It was in the early stages of establishing my business that I had to decide whether to go down the path of in-house manufacturing, or outsourcing. When I first started producing bircher muesli for Yummia it was all hand produced and packed – by me. At this stage, the manufacturing was fairly easy to manage. Apart from being a little time consuming, there was nothing too technical to the whole process. However, as the company started to grow and our output increased, I knew I had to make a call. I was very fortunate that I had previously worn all the hats, and knew the process from manufacturing, to packing, delivery, branding, and sales, back-to-front for my business. I decided to focus on where I saw my strengths, and outsource the rest.
Outsourcing is certainly not a case of abdicating responsibility; in fact, it can come with its own set of problems.
For instance, in some ways it can be much harder to coordinate a variety of businesses to work fluidly together to bring your products to life than it can be to do it all yourself.
In the case of Yummia, I made the decision to outsource manufacturing, logistics and warehousing. When deciding whether or not to outsource, you need to take a good look at the product or service you want to provide, and ascertain whether or not outsourcing will work, because it’s not a solution that fits every model. From my experience, outsourcing works well for the food industry, as there are lots of specific requirements, in addition to food and safety procedures, that need to be taken care of if you wish to pursue in-house manufacturing. When I made the decision to outsource I was 23 years old, and knew enough to know that I didn’t have the experience or industry knowledge to take on the task of controlling manufacturing. Instead, I looked for partners that had this experience, and worked with them to bring my products to life.
When searching for outsourcing partners, ensure you undertake adequate research and ask lots of questions. It is integral to find people and businesses that you work well with, and that you can trust. The companies you outsource to have a huge influence on your brand’s presence in the marketplace. I’ve learnt – and I’m still learning – some big lessons, which can be very costly and time consuming. To help you avoid making similar mistakes on your journey, here are my top five tips for outsourcing.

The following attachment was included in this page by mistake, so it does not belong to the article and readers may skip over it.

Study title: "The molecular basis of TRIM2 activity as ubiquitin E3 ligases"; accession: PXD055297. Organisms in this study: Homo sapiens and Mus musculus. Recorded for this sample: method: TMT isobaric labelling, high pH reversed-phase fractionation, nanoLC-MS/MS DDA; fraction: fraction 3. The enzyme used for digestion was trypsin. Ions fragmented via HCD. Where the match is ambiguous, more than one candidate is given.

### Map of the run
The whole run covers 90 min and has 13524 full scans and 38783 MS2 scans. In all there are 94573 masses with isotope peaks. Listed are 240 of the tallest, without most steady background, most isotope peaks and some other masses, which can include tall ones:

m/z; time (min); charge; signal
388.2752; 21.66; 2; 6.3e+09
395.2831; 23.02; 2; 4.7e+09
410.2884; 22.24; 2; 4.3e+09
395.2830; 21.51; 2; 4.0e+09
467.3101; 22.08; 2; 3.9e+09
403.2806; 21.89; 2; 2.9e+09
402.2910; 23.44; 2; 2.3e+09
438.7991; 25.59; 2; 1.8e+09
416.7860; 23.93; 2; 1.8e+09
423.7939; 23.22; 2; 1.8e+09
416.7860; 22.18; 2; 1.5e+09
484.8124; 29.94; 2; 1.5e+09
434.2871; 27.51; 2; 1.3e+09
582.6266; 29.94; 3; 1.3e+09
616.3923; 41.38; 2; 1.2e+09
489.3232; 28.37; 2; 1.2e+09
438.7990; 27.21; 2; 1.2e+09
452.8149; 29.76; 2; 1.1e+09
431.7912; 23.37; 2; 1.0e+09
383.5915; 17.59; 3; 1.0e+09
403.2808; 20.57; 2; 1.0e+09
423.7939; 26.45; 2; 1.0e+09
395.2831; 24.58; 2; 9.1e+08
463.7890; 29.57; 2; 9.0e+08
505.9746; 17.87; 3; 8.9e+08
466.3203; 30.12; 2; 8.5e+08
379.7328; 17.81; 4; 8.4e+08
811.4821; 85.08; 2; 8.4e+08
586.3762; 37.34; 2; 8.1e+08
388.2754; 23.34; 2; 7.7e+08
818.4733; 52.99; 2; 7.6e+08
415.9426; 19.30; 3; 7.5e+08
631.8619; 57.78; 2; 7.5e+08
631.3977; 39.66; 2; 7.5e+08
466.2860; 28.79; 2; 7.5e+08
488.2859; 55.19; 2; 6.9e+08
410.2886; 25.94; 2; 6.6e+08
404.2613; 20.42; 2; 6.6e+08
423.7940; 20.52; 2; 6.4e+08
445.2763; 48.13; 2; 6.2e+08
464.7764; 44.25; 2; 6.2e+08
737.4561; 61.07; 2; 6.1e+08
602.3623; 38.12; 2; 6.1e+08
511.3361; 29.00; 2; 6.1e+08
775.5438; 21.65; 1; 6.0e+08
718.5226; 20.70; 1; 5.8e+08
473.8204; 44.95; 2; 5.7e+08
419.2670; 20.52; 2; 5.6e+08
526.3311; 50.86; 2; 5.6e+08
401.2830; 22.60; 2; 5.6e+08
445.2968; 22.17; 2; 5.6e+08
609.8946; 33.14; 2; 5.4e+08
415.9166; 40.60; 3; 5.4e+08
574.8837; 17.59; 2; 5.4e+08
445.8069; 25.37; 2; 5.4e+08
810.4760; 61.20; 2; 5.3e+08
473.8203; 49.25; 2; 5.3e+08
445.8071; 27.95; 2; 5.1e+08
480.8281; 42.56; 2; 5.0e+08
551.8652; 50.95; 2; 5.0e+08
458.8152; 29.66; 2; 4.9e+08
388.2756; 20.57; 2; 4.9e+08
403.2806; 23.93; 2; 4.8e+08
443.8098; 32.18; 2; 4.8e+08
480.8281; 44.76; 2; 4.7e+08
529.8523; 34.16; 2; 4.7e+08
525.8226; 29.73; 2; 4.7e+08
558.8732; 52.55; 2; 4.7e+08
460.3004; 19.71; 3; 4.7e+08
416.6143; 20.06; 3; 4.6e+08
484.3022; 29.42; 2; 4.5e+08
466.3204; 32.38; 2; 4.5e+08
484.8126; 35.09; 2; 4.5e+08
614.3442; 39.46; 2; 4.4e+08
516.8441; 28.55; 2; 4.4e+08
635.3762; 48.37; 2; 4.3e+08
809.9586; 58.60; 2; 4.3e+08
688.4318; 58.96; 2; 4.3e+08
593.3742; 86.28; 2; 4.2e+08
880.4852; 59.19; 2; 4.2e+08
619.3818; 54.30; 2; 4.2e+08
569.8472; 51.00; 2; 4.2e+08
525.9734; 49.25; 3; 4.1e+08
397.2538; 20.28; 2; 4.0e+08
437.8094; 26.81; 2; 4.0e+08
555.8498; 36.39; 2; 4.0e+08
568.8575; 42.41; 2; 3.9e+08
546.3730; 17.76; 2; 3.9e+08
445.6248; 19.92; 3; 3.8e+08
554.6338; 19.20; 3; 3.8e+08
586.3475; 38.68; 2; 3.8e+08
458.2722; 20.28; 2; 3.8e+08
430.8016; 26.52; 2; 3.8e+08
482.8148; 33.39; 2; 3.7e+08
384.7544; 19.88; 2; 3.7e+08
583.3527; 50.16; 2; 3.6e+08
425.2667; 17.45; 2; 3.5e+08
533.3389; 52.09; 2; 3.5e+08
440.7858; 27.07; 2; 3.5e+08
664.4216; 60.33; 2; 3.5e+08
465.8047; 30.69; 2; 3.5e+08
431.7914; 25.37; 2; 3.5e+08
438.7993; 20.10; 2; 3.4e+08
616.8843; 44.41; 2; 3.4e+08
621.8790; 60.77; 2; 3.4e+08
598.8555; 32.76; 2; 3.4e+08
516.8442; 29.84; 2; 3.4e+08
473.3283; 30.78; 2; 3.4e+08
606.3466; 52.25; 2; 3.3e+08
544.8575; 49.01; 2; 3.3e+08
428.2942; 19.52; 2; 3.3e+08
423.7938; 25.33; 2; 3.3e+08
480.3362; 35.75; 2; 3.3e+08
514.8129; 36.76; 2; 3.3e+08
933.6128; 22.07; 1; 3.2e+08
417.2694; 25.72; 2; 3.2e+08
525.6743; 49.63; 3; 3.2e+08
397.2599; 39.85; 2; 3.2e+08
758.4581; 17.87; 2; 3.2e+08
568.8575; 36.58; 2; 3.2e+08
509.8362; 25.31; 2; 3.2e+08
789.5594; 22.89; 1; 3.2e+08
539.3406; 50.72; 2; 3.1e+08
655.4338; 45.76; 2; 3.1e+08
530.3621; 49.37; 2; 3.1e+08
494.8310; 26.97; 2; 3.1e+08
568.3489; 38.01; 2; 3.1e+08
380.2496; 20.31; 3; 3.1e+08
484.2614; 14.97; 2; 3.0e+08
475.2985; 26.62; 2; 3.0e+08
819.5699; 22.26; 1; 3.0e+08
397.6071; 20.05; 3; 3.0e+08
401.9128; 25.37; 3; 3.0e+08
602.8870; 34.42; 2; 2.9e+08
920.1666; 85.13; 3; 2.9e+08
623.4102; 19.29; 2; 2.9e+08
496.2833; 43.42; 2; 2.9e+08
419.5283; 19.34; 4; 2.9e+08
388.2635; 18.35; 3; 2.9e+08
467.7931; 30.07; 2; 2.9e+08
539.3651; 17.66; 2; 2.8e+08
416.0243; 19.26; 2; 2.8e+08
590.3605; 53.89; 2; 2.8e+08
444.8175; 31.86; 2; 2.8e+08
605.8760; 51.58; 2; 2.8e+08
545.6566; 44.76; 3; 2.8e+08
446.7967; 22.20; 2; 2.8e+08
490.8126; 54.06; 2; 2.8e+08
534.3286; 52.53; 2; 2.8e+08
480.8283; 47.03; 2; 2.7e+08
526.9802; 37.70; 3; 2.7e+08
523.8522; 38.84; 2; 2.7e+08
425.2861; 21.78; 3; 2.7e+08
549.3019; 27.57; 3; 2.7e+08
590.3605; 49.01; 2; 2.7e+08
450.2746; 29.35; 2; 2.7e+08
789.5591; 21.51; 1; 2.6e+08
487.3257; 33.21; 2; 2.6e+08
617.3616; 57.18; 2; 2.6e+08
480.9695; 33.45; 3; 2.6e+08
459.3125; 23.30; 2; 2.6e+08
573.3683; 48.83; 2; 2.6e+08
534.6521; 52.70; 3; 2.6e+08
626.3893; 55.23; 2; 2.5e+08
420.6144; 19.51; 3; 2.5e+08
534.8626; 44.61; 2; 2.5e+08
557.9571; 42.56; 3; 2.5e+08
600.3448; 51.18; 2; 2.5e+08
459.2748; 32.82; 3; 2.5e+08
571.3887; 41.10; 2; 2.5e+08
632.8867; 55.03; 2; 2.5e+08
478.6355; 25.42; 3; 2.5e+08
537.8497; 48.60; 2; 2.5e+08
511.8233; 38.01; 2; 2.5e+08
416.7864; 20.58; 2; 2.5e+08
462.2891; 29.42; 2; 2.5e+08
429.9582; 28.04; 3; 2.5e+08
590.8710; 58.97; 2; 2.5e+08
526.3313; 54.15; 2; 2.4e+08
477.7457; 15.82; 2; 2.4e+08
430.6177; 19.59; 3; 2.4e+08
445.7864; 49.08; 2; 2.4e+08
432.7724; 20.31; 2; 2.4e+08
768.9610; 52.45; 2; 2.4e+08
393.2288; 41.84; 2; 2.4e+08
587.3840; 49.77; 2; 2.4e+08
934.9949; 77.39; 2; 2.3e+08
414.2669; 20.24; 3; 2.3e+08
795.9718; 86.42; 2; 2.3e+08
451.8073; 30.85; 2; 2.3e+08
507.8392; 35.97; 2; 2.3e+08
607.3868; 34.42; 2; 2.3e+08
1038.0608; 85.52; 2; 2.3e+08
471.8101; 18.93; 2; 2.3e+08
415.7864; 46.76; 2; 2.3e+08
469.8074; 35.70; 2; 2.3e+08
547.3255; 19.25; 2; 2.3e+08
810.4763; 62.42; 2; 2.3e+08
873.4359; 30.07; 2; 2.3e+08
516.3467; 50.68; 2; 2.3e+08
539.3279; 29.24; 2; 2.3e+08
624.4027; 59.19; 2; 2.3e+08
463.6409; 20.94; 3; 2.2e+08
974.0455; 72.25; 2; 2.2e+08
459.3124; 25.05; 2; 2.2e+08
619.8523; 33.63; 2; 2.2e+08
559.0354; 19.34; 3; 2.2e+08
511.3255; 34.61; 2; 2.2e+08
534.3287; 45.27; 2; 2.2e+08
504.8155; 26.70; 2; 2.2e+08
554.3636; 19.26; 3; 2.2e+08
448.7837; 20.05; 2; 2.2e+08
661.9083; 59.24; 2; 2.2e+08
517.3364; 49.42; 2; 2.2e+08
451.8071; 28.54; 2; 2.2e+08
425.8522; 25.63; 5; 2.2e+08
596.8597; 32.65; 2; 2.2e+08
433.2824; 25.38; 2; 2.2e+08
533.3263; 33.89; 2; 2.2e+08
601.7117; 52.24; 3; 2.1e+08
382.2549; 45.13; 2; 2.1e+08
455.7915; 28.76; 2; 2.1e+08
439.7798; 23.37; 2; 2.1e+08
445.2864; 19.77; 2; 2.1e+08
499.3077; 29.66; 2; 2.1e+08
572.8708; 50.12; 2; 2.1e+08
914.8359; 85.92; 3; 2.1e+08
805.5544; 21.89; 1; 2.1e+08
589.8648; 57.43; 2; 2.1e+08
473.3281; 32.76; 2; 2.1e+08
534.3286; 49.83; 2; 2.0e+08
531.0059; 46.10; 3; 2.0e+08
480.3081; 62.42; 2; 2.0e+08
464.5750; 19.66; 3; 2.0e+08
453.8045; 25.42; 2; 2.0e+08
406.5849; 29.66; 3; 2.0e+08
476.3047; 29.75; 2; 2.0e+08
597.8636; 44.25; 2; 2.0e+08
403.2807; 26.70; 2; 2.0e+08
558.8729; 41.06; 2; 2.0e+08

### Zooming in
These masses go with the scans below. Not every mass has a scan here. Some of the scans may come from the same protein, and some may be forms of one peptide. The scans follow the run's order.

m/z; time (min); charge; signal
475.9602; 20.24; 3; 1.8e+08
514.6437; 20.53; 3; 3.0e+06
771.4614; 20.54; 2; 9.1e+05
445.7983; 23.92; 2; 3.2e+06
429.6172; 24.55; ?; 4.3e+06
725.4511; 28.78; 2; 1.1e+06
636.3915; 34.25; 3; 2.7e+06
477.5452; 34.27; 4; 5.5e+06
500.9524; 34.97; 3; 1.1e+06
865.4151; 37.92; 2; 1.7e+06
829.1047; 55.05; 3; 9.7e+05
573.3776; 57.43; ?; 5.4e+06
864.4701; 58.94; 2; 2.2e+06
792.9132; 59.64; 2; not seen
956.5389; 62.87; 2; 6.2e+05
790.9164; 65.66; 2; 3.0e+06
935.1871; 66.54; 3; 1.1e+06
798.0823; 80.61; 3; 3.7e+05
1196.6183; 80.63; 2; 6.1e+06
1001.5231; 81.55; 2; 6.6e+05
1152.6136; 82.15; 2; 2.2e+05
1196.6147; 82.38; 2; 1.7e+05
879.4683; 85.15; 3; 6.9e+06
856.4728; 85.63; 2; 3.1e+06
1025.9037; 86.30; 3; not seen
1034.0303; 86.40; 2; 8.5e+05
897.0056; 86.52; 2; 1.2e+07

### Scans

Top five tips for outsourcing
- Don’t try to be all things to all people: Running a business is stressful, exhausting and involves lots of roles. If you can help yourself by outsourcing a few of those roles to relieve pressure on yourself, then it’s definitely something worth pursuing.
- Be flexible, but firm: You need to be able to work well with other businesses, and be understanding about their limitations and independent business goals. However, you also need to keep an eye on your business, and never ever settle for a second rate product.
- Ask for production scheduling and forecasting: You need to know that the company you are outsourcing to has the capacity to take your business on. If they are over extending themselves you may be put in a situation where your manufacturer/outsourcer can’t produce on time.
- Understand what the min-quantities are: Many manufacturers will have min-quantities that they require you to commit to. Do not be lured in by low pricing and overcommit to large quantities of stock too early on, because once you see your product, you will often find things that need to be changed, and it can be a long time before you can implement these changes if you have committed to large quantities of stock.
- Make the ‘worst case’ pricing scenario work for you: As production increases, hopefully pricing will drop. However you need to make sure that the ‘worst case’ margins are still viable as this gives you a buffer for market fluctuations.